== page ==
Rick Moran: Palin’s Appearance at Rolling Thunder “Pitch Perfect”; Updated: Media Interest in Bus Tour ‘Intense’

In a short piece today at American Thinker, Rick Moran opines that Governor Palin’s appearance at Rolling Thunder was “pitch perfect”, and that she knows exactly what she’s doing by keeping the media guessing as to where she will appear next on her bus tour.  Moran’s piece is also noteworthy in that he is no supporter of Governor Palin, as anyone who has read his Palin pieces over the past couple of years can attest:

To make Rolling Thunder the first stop on her bus tour demonstrates a pitch perfect sense of her base of support. The bikers are mostly middle class, God-fearing patriots who are among those hardest hit by the Obama economy. And while there are some who no doubt believed she was trying to upstage the rally itself, she proved that not to be the case – but gained massive attention for her appearance anyway.

She already has the press wondering where she will show up next. By not giving much advance notice, she is proving she doesn’t need huge crowds to get her message out. The media is doing a fine job acting as a megaphone. She also proved that she doesn’t have to make a speech to get 1st class media attention.

What this all adds up to is that Palin may indeed have decided to run. Her tour of historic sites – unnamed as yet – will make splendid backdrops for her appearances, tying her to our past as well as pointing the way to the future.

How about a formal announcement in New Hampshire on the 4th of July?

Read the rest here.

Update: Greta Van Susteren’s entry on Gretawire this morning backs up Moran’s point, and speaks to the brilliance of Governor Palin’s media strategy (emphasis added):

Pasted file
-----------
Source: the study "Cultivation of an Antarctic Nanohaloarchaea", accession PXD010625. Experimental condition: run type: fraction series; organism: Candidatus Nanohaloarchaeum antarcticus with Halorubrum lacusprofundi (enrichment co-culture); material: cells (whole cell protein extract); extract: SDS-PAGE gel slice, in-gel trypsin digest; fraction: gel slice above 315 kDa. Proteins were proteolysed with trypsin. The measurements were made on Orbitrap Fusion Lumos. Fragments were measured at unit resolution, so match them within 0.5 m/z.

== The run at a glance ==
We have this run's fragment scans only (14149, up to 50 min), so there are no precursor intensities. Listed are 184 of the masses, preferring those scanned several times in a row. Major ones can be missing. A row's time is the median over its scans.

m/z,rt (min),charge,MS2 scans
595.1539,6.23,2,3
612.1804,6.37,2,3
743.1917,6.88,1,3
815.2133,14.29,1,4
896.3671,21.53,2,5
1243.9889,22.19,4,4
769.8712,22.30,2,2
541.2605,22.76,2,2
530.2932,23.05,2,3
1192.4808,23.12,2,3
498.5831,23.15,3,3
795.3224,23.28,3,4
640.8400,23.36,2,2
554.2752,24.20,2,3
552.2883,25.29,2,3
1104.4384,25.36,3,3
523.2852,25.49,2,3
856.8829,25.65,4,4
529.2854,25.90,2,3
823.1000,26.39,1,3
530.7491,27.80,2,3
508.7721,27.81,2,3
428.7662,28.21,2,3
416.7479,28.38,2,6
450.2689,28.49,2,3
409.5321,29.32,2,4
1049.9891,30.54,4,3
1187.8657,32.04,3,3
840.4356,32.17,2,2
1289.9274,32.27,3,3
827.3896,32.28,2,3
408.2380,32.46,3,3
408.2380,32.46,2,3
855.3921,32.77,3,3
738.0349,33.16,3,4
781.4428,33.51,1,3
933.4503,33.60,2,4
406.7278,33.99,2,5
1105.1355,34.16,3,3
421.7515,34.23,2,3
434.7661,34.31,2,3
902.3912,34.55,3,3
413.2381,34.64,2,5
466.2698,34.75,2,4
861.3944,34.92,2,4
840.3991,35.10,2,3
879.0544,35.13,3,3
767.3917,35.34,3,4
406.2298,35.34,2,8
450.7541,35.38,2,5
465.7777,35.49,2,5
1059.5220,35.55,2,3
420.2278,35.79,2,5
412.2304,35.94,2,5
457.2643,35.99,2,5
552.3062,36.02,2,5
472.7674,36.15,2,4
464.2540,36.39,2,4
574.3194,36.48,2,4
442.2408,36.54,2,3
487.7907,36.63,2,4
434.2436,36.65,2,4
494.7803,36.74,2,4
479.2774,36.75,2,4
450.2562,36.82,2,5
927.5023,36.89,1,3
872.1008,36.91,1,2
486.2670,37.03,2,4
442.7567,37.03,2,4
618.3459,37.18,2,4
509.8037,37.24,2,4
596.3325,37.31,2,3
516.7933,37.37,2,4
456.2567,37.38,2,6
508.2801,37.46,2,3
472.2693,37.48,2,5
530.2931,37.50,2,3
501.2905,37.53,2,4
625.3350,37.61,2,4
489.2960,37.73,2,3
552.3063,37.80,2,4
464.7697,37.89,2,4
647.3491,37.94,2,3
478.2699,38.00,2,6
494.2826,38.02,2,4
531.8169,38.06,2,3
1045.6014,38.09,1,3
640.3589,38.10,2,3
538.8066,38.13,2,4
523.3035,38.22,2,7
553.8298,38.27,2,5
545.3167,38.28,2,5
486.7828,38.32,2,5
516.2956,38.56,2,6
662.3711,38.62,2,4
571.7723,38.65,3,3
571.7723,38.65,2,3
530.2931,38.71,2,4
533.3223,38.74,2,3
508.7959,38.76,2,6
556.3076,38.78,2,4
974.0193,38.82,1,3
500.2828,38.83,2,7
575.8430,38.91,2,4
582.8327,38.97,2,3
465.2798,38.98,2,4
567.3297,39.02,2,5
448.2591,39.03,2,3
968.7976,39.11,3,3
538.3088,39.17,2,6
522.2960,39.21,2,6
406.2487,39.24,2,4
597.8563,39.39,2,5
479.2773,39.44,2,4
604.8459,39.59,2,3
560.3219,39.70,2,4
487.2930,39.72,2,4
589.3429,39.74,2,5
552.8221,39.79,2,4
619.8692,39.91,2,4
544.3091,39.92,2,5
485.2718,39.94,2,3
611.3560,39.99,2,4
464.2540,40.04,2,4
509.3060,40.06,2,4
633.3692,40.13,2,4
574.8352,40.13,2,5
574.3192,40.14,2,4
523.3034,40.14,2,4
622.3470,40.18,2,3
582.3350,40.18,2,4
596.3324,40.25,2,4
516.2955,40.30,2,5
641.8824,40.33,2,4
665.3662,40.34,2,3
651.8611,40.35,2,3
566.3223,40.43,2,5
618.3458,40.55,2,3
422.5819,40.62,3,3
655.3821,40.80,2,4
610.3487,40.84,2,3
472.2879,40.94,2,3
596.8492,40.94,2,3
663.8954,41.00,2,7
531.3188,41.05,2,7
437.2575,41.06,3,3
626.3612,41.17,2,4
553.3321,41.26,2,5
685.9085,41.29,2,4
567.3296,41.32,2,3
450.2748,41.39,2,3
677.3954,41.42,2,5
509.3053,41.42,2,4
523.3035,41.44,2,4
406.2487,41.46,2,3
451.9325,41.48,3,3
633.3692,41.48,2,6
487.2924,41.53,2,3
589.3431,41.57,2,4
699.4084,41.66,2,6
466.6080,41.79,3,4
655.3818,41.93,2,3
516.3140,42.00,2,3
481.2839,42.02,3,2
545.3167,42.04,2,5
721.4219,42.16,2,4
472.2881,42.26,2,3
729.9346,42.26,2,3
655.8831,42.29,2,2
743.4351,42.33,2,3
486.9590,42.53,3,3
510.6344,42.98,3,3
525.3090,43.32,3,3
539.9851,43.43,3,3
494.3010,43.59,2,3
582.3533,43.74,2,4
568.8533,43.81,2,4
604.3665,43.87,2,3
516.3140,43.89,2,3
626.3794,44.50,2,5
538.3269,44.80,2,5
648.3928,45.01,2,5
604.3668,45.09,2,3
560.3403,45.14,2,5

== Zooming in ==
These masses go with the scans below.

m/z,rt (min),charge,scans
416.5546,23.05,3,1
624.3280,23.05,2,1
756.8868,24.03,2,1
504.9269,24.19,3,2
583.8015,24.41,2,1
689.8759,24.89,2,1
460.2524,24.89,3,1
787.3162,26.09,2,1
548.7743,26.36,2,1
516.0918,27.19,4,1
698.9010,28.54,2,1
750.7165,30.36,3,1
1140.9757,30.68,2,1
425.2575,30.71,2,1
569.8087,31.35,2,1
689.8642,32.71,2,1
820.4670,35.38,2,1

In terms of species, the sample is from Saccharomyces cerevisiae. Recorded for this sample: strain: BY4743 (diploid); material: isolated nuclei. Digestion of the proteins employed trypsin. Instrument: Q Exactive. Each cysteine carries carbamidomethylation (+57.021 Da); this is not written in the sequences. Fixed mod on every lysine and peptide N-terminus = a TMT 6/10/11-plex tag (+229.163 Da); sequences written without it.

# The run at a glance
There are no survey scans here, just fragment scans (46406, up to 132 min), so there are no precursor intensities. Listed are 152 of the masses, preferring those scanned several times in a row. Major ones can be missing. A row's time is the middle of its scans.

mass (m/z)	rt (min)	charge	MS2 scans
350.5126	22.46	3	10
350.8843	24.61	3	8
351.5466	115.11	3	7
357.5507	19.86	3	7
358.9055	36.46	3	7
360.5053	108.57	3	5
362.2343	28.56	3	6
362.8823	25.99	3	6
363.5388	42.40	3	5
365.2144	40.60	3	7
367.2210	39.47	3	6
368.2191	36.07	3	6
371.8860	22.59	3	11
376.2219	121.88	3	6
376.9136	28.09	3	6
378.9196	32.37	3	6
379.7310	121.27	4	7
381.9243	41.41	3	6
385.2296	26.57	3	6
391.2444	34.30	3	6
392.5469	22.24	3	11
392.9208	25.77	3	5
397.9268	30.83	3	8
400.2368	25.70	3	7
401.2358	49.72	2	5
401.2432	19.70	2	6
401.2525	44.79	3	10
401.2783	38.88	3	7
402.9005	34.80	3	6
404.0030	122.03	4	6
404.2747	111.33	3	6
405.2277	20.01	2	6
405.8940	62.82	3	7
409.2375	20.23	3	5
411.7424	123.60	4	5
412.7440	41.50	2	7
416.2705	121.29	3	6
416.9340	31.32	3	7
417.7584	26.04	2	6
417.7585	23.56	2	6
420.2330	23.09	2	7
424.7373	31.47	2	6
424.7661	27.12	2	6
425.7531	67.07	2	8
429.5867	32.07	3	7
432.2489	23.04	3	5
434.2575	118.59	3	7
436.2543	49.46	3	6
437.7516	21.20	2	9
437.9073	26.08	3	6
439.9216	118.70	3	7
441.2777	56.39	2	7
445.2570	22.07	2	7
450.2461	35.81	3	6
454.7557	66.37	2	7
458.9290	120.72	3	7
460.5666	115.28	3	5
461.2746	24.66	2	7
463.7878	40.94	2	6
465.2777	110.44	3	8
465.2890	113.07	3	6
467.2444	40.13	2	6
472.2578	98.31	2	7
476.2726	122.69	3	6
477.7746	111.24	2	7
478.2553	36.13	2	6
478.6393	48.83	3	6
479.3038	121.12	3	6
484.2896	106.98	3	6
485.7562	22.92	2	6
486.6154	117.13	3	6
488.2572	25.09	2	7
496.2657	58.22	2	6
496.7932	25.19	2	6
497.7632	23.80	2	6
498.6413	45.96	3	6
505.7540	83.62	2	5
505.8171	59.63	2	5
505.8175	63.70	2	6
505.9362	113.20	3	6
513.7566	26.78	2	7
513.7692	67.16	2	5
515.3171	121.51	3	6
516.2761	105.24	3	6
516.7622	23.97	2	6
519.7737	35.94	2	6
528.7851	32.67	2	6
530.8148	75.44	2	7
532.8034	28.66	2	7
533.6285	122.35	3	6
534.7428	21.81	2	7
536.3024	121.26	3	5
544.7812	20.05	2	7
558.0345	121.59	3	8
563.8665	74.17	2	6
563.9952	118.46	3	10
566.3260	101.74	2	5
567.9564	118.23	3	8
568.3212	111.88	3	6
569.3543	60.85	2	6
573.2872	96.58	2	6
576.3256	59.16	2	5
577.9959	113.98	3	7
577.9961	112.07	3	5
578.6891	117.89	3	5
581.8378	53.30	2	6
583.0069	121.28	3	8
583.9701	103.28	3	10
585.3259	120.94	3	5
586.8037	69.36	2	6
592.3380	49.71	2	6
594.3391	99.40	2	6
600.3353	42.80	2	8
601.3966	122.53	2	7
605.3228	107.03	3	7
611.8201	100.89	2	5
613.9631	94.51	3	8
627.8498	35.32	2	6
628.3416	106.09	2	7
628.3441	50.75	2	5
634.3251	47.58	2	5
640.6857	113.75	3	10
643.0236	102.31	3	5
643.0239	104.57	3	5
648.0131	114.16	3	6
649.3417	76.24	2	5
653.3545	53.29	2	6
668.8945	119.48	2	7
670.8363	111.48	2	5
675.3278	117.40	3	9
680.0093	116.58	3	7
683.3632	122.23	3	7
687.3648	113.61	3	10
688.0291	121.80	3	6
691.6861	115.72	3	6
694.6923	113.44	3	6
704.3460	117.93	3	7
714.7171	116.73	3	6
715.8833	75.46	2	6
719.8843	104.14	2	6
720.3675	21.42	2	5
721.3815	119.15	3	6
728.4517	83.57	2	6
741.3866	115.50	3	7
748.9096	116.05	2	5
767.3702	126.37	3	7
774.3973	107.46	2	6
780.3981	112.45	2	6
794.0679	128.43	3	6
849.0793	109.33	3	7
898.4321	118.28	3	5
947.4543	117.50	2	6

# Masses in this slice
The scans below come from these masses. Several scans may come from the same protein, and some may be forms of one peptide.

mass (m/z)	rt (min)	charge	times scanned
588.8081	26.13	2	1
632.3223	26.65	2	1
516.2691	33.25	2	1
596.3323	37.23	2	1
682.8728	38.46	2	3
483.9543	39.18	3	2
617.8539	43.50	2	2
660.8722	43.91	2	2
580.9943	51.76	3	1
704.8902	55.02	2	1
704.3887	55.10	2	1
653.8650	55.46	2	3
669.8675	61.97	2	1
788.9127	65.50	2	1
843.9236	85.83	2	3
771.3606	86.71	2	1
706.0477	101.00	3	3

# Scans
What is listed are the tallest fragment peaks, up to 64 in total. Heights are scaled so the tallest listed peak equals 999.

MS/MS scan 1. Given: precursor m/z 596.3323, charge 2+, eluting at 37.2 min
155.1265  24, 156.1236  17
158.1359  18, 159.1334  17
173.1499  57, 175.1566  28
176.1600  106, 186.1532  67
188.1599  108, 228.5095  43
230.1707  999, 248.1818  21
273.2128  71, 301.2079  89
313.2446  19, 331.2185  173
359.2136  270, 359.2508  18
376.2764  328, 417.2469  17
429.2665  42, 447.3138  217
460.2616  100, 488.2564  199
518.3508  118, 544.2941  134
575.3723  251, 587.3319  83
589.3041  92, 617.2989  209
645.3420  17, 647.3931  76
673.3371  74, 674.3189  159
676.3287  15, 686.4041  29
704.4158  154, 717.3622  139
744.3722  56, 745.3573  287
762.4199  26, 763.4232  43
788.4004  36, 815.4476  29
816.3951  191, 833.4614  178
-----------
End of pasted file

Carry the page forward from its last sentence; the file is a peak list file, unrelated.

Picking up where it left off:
Governor Sarah Palin is in Washington, DC today.  How do I know?   Everyone, and I mean almost everyone, in the media is talking about it.   If you watched the Sunday morning shows yesterday, you would have heard  all the pundits and anchors (almost all) talking about her. So, of course,  we set our producer on tracking down someone working with her to book an  interview.  I am doing that interview today on a bus.

[…]

Where is her bus tour going? You got me.  My  producer who talked to someone who works with her in order to set up the  interview told me last night that he would not tell her.  We were told to  check their website for any information they are releasing.  He said they  don’t want the media following them and that includes us.   Well…with the  intense interest in her by everyone (almost everyone)  in the media, that  is, I suspect, going to happen.  The media will probably be in hot pursuit. I do know where she is this morning since I am meeting up with the bus  with our crew.  She is not obliged to tell me or my crew where she is  going.  I guess that is like my contract – I am not obliged to tell Fox  where I vacation.

Stay tuned….

By using an unconventional media strategy of keeping the press uninformed of her specific plans, she has only intensified their interest in her tour, and guaranteed more media attention than if she had told them her plans.  This is diabolically brilliant and, I think, foreshadows the out-of-the-box strategy we can expect in a Palin campaign, which will no doubt result in severe indigestion and mental trauma for the Karl Roves of the world.

Exit question: Would such a strategy work for Mitt?  In other words, if the Mittster went on a bus tour and didn’t tell anyone where he was going, would anyone care to find out?  The question, to paraphrase noted misogynist George Will, answers itself.

Update II: Reader William Shipley observes the following:

So the media is plotting to find out where Sarah is going next so that they can show up and cover her — with stories about how she is always seeking media attention.

Excellent point. She’s going out of her way to avoid the media (Little Andy’s close to tears), and they are literally following her everywhere she goes while claiming she’s just doing this for attention.  The irony’s as thick as George Will’s hair piece.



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